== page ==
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Running Free - Sebastien Foucan Q&A

There’s a certain level of expectation when it comes to the opening action sequence in a Bond film. Dump the gadgets? Fine. Take John Cleese out of the rollerdex? Okay. But Bond brings with it an expectation of adrenaline pumping action that showcases something special.

So when Casino Royale scribblers Neil Purvis and Robert Wade sat down to craft the opening chase scene, their minds flicked back to a documentary called Jump London. The programme featured the art of Free Running, or Parkour, as it’s otherwise known. If you’re going to feature this light-footed, obstacle-leaping art form in your movie, you may as well shoot for the moon and try to get the fella who invented it to star. So they asked and Sebastien Foucan accepted.

When TF catches up with Foucan on a building site set in the Bahamas, he is clearly chuffed to be going up against 007. The foot chase you’ve seen slices of in various behind the scenes TV spots unfolds in front of our eyes and, clearly, Foucan has been given licence to thrill.

Your first film and you’re in a Bond film, following in the great tradition of Bond villains – that must be a buzz?
Yeah, it’s fantastic. My friends are very excited.

And here you are in the Bahamas, that can’t be a chore?
Well, it’s beautiful of course. But it’s work, without a doubt. We work six days a week, early mornings so we can finish by 4pm. Plus, I’m cut off from my family here and it’s very difficult to contact them - the internet and phones are difficult from here. Despite all that, it’s incredible. I am very thankful.

How did you get involved in Casino Royale? Did you literally just get a call one day saying, “We want you to be in a Bond film?”
Yes, that was it exactly!

Not the worst phone call you’ve ever had, we’d imagine?
Oh no! I got a call and they said, ‘Okay, first, we want you in the film. This is the character you’ll play.’ They explained I’d be playing a villain. ‘Is that okay for you?’ and I said, ‘Yes, why not.’ That’s it. Then after we went through the possibilities, I showed them all the things I can do. I had a lot of input, I brought things to Gary [Gary Powell, Stunt Coordinator] and he had his own ideas, he is so talented. He’d done a lot of research, very thorough research, on Parkour. We worked together to work out the set ups and what you’re seeing, this is what I can do mixed with the input from Gary’s team to make it cinematic.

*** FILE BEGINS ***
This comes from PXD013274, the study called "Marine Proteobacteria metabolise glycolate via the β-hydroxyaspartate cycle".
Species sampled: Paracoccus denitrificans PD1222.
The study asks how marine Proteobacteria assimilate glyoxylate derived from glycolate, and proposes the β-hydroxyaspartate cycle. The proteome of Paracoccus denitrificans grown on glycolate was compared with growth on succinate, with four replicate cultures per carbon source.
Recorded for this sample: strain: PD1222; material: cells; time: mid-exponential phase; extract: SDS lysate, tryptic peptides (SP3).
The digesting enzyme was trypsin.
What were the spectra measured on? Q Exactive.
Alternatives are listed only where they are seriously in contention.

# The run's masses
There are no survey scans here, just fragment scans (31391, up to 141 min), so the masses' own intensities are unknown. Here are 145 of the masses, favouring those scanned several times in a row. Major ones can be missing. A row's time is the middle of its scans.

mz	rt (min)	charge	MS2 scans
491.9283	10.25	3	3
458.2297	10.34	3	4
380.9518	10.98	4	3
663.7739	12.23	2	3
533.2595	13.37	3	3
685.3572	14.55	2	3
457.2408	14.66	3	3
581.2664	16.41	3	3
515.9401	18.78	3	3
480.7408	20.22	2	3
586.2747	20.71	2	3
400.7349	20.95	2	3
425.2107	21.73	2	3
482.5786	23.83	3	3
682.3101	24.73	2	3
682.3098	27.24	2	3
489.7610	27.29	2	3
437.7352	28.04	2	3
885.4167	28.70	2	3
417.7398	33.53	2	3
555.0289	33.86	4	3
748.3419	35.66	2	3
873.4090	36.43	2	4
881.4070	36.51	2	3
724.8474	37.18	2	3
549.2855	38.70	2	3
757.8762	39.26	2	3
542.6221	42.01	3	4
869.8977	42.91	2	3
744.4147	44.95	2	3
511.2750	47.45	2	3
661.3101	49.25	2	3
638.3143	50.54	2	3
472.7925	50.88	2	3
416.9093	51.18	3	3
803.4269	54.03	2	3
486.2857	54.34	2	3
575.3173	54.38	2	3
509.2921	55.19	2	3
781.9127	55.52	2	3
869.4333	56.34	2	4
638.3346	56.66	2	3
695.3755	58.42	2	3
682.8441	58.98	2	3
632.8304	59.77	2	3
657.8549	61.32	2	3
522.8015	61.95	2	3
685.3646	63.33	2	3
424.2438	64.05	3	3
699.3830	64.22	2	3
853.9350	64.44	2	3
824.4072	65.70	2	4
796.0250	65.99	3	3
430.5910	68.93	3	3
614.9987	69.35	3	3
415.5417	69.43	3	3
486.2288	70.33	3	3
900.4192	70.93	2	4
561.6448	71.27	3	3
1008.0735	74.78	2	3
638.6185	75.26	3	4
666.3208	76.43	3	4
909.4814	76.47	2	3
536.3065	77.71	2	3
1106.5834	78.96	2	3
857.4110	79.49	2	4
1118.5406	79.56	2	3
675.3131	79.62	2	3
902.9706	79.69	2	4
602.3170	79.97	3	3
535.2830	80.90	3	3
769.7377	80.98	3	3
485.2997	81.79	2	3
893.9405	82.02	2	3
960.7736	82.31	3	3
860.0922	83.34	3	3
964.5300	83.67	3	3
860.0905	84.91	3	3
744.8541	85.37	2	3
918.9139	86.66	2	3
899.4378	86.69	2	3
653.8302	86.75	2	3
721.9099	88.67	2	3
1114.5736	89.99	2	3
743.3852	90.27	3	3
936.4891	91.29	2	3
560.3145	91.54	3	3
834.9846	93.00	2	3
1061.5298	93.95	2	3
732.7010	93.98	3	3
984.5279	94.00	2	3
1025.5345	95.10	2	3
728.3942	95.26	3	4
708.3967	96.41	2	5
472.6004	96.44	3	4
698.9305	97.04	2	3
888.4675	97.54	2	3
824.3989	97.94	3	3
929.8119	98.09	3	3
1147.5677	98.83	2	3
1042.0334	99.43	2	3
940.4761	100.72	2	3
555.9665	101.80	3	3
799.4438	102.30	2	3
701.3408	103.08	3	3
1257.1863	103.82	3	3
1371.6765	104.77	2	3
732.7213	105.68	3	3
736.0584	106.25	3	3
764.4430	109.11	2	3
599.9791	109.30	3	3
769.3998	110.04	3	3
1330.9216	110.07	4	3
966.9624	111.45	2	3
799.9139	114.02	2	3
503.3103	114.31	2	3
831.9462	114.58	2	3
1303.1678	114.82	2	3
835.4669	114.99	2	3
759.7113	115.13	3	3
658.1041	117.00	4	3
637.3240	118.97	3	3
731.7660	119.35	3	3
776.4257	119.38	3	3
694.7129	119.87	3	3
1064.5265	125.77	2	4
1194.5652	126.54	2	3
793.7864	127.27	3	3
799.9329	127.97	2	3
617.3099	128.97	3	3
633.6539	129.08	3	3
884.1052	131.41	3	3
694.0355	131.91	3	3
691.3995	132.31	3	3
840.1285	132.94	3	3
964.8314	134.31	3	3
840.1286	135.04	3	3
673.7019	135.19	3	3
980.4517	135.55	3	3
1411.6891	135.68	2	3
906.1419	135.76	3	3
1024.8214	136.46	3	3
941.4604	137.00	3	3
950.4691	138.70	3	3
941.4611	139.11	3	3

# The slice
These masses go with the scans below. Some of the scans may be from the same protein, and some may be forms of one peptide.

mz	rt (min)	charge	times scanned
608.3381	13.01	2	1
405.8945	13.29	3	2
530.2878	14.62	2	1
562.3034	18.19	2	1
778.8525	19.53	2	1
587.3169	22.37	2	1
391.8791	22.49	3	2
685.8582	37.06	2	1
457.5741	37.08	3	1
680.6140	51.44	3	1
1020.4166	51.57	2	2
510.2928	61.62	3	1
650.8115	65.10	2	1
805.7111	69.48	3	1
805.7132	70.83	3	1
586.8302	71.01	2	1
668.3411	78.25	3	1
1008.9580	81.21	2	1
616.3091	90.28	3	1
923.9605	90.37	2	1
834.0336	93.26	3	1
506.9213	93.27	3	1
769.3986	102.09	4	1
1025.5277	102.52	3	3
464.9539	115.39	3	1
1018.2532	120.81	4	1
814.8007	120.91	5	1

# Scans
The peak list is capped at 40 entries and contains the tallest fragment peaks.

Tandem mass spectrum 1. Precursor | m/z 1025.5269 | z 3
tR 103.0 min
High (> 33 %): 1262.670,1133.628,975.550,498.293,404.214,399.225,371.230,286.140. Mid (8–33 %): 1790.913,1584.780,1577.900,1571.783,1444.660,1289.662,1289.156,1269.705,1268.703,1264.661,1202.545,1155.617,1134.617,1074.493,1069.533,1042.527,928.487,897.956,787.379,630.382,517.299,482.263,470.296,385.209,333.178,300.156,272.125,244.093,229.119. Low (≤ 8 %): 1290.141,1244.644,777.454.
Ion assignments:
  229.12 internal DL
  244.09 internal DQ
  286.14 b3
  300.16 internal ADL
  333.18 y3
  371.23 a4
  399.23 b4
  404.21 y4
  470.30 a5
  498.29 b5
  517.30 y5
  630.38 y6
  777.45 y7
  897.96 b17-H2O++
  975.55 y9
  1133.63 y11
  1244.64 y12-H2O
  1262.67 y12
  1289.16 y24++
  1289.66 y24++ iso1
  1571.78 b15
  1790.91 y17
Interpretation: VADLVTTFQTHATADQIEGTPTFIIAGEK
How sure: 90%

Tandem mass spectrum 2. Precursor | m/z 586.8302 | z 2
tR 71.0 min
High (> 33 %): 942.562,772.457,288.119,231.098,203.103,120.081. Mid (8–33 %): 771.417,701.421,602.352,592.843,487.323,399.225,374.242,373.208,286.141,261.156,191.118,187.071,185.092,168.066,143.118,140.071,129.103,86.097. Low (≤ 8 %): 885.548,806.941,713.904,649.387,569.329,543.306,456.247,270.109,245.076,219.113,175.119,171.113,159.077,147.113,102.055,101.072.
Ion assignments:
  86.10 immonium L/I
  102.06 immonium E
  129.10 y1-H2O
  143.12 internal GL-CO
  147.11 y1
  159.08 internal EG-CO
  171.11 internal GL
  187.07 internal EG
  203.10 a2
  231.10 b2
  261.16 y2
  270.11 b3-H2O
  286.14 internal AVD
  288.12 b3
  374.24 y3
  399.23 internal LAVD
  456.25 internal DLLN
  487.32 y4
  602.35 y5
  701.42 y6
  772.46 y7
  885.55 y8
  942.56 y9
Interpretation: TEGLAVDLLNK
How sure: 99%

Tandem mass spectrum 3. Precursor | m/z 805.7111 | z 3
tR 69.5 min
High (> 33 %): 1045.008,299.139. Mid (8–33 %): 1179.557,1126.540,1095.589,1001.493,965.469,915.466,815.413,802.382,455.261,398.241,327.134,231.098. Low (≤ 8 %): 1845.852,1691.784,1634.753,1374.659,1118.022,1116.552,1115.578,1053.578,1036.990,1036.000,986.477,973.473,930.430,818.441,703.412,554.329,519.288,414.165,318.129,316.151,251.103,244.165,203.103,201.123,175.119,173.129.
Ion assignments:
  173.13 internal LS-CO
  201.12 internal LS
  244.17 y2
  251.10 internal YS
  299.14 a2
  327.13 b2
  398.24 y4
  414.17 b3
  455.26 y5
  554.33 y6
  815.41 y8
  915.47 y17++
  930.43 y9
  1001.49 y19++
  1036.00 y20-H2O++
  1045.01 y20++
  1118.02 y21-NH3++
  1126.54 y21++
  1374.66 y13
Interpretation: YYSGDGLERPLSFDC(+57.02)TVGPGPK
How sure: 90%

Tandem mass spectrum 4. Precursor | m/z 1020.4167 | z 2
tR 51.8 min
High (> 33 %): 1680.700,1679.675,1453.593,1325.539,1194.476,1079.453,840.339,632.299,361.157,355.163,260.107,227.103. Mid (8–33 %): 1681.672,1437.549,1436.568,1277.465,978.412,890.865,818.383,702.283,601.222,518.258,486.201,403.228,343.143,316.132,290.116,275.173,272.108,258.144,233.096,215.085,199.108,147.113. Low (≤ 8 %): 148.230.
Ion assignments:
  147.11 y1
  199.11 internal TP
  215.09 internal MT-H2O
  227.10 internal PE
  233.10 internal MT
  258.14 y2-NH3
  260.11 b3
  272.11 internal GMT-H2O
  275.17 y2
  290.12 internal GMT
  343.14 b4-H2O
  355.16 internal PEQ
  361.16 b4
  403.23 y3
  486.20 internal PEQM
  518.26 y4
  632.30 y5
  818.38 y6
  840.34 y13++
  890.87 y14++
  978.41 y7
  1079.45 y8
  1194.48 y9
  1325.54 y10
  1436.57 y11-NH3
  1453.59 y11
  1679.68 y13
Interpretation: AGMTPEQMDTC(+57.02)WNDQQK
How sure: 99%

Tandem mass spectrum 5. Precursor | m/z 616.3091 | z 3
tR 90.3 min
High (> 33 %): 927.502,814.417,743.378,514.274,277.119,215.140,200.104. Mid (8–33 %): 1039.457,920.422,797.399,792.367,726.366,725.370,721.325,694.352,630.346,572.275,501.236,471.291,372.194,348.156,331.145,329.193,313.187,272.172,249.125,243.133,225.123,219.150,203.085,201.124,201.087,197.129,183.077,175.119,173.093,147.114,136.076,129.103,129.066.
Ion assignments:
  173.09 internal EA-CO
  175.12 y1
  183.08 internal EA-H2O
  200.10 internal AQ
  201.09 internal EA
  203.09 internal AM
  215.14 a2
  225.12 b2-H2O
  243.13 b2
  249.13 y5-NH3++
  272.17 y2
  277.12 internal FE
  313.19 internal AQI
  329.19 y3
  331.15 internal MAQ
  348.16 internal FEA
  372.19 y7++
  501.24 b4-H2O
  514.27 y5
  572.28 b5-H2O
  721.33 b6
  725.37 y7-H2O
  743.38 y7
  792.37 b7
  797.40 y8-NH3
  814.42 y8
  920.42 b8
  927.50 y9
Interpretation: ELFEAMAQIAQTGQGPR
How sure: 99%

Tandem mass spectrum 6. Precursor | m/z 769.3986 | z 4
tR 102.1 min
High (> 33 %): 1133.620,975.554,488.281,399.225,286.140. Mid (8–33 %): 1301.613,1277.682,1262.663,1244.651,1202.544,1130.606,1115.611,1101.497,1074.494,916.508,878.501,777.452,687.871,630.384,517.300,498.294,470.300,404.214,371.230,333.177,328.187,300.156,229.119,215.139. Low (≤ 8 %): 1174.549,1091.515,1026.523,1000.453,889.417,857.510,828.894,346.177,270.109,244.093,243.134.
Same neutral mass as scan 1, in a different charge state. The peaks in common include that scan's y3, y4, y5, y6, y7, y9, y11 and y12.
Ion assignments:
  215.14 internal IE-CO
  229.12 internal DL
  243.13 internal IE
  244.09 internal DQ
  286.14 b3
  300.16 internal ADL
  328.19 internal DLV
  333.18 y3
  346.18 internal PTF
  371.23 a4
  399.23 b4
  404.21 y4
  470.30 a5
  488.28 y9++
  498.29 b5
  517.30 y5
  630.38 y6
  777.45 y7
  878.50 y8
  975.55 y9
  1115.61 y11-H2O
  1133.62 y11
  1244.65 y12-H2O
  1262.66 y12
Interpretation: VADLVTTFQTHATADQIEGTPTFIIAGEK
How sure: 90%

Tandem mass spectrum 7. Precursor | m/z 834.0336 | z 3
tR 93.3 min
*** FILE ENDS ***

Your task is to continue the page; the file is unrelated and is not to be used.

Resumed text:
Do you find this work quite restrictive, being on a wire and hitting your marks?
No, it’s just a new form, a new way. You just adapt to it. It’s not restrictive, it’s something to get used to and I have to, because it’s part of the job. It’s about safety, security and also I have my part where I can do my proper stuff, so I’m very happy.

You’ve already filmed a lot of scenes in Prague with Daniel, then production moved out here. How was it working with him - he’s a physical guy, isn’t he?
Oh yes, very much so. He is brutal with himself when it comes to the action scenes. We filmed the embassy scenes in Prague, then came out here to shoot the foot chase. We met weeks ago in rehearsals so we’ve been shooting together, fighting together, eating together! We play on a crane together – I say play but I don’t think it was playing for Daniel - but it was a good experience.

There’s been a lot made of him being afraid of heights but seriously, who wouldn’t be a little wary 200 feet up?
He is a professional. He was still able to give me acting advice up there. He would say, ‘Okay now Sebastien, you have to look here and do it like this.’ All this helped me and it was very good of him.

What you do seems to be geared more towards stunt work. If you had to choose in the future, would it be acting or stunts?
I can say I respect the job because I now know what it takes to be a stuntman. It’s not about crazy guys, it’s a real job. You have to be focused but it’s not something I would want to do. It’s a different discipline to what I’m used to but there is something very close between them, something in the mind - controlling the adrenaline and being able to express yourself. They have to think about safety and also to be so good, you have to know everything – wires, jumps, driving, fire, fighting – there’s so many things, it’s very complex. I couldn’t do that.

So it’s acting then…
Yeah, I think I can do it. I have to get a coach to teach me more but definitely I feel I can do more. It’s seemed to work very well so far! I’m in a James Bond film, what more do I need?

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